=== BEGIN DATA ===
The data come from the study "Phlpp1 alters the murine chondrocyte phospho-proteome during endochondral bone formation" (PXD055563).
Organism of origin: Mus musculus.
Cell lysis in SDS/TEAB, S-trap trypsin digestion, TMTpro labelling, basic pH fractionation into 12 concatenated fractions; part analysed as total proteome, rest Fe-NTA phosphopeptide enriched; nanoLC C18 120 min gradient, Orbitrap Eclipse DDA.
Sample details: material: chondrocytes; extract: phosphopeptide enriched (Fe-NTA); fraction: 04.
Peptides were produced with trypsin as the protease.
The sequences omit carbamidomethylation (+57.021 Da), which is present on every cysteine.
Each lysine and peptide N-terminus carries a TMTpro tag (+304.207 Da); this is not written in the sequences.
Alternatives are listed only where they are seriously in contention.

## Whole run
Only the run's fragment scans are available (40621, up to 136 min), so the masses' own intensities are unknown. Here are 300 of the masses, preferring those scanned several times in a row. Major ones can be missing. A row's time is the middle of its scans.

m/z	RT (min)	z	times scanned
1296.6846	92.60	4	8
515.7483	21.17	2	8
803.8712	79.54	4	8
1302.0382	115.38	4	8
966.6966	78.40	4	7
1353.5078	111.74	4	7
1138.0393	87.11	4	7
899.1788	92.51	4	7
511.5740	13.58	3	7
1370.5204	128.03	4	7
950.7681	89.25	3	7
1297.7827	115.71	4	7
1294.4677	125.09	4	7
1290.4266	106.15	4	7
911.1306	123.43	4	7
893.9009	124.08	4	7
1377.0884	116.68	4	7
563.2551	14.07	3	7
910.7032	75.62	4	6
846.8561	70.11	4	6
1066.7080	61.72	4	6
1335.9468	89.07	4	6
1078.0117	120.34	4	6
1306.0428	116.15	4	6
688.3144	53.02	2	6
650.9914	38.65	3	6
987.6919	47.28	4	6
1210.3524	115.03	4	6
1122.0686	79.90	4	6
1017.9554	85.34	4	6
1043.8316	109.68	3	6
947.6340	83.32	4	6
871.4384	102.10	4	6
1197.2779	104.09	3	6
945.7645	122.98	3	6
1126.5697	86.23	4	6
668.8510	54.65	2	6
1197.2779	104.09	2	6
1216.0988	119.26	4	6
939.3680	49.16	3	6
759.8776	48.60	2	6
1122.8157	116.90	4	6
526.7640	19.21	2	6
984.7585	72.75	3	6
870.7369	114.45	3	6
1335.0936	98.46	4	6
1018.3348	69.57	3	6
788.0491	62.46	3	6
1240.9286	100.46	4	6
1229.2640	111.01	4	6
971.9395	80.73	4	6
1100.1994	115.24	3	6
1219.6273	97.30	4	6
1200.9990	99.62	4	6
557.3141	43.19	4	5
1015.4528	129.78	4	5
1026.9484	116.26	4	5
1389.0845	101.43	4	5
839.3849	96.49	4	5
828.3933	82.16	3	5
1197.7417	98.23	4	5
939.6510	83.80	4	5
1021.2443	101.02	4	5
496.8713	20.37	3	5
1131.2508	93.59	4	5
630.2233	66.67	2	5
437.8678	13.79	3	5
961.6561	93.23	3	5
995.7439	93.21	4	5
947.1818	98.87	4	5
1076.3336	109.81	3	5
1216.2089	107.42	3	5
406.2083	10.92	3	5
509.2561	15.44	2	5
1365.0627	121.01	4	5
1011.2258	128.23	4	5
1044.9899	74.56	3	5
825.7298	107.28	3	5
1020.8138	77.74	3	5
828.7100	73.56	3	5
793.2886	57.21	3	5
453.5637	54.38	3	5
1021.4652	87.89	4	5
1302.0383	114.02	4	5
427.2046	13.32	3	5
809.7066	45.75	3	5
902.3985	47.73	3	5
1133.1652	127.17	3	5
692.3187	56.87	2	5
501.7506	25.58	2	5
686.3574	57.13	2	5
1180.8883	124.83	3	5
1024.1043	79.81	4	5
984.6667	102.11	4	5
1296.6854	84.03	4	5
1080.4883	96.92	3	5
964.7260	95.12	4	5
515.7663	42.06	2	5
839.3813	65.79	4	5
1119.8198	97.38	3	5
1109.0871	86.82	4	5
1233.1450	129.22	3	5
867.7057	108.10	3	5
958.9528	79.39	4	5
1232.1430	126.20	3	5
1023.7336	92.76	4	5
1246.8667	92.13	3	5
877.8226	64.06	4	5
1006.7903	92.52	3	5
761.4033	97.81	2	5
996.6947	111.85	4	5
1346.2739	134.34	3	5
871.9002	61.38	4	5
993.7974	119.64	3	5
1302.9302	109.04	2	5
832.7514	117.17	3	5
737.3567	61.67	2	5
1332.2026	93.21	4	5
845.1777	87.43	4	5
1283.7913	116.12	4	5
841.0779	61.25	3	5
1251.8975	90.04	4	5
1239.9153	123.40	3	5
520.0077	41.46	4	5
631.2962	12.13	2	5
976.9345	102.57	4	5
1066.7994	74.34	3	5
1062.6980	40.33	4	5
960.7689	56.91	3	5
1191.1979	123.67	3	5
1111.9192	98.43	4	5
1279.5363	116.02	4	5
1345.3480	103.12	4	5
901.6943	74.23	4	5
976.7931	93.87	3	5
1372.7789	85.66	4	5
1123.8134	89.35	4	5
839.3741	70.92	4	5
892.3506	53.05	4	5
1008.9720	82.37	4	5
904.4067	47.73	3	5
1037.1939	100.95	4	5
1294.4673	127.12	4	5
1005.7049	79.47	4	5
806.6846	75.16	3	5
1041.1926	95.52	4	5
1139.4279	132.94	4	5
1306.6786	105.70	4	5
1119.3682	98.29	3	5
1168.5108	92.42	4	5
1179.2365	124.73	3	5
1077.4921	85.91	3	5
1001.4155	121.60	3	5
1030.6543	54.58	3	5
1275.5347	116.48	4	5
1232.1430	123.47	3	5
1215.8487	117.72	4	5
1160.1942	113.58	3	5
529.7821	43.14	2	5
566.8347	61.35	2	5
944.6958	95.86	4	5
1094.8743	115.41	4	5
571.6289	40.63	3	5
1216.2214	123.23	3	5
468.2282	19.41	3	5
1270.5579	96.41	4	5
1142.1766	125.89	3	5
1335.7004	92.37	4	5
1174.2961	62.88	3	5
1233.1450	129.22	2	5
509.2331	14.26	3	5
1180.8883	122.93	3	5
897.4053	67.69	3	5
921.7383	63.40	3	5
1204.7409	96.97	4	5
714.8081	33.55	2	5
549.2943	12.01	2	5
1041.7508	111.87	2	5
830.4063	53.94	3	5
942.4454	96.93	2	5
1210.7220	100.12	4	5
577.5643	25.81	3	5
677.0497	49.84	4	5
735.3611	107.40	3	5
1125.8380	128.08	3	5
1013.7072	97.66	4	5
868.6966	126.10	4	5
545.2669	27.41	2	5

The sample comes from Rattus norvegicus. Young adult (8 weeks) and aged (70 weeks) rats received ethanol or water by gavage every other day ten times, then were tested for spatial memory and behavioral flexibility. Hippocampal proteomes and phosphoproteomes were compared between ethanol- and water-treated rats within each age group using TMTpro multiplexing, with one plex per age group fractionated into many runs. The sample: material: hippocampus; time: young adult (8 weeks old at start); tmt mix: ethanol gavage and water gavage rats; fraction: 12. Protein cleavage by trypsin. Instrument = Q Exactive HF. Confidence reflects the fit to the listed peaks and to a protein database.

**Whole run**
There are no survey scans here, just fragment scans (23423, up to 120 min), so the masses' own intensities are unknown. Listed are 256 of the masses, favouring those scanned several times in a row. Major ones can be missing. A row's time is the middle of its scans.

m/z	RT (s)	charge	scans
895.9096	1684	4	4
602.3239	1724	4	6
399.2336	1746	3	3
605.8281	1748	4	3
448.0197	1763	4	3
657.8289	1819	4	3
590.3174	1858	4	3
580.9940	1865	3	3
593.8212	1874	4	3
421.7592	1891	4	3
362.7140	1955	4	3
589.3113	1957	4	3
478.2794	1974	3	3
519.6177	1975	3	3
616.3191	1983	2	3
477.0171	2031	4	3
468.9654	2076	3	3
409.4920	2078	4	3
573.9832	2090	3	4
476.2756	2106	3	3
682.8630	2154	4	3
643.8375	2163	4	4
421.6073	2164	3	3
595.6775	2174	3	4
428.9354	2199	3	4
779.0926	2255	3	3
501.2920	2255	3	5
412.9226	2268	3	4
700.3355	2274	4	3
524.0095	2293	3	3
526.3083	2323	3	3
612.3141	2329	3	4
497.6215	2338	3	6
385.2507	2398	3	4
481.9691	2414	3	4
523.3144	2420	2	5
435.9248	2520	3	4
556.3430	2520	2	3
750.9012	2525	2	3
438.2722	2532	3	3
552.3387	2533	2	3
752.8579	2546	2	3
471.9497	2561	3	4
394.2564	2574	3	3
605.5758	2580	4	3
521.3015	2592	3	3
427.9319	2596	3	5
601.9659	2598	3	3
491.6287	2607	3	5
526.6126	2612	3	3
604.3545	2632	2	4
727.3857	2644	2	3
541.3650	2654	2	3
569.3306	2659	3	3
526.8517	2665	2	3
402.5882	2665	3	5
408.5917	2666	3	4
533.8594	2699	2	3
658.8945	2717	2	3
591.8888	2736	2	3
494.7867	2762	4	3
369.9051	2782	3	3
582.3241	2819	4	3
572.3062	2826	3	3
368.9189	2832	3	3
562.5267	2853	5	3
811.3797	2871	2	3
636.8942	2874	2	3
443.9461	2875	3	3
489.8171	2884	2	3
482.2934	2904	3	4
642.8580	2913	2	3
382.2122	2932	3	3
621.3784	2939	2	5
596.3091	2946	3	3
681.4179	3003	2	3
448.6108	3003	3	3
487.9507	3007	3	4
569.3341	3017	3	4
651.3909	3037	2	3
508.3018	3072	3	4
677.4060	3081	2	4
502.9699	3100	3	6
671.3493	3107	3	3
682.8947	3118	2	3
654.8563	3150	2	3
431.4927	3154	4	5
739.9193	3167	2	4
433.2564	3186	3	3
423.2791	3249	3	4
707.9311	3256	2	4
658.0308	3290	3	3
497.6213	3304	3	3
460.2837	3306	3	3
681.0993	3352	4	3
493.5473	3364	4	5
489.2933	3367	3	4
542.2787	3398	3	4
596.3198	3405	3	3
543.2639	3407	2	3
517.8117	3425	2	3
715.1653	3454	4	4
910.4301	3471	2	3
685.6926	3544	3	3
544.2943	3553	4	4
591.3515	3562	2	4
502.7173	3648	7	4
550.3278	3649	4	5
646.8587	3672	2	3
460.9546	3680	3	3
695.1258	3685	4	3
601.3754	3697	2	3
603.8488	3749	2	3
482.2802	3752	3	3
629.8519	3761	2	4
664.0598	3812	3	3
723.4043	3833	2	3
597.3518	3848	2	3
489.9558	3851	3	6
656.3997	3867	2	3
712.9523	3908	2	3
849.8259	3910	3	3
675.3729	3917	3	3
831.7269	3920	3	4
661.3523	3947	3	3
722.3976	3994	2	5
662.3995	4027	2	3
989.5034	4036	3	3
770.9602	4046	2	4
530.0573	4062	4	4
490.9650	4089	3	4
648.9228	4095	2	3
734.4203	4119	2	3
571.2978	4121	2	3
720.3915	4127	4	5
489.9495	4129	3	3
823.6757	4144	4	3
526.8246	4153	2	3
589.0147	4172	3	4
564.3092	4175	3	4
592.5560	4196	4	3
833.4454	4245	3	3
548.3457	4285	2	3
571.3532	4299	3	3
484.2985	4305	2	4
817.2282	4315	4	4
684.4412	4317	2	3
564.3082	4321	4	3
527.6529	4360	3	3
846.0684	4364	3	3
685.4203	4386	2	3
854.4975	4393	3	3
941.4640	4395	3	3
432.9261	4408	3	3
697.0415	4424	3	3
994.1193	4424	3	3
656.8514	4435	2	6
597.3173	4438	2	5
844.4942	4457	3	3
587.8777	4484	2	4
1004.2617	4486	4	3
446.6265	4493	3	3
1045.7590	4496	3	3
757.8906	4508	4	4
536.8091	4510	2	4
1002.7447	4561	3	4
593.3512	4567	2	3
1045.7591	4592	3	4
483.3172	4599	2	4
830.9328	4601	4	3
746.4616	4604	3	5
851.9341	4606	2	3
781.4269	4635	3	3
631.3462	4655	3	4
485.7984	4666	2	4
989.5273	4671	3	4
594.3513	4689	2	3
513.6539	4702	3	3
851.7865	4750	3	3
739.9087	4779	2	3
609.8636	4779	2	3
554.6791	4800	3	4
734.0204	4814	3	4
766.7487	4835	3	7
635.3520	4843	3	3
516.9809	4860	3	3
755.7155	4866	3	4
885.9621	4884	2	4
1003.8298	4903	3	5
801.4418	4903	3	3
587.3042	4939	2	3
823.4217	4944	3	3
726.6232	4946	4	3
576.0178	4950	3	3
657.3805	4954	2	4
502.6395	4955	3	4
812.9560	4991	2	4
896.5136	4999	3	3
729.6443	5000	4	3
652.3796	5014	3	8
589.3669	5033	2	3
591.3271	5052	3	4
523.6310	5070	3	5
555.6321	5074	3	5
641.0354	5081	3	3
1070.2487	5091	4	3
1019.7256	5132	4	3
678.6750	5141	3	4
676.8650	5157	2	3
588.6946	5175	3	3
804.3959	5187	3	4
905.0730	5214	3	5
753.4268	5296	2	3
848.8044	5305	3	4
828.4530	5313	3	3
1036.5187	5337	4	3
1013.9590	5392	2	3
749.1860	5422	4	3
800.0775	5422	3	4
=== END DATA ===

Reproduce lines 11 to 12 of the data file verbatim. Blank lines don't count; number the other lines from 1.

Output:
m/z	RT (min)	z	times scanned
1296.6846	92.60	4	8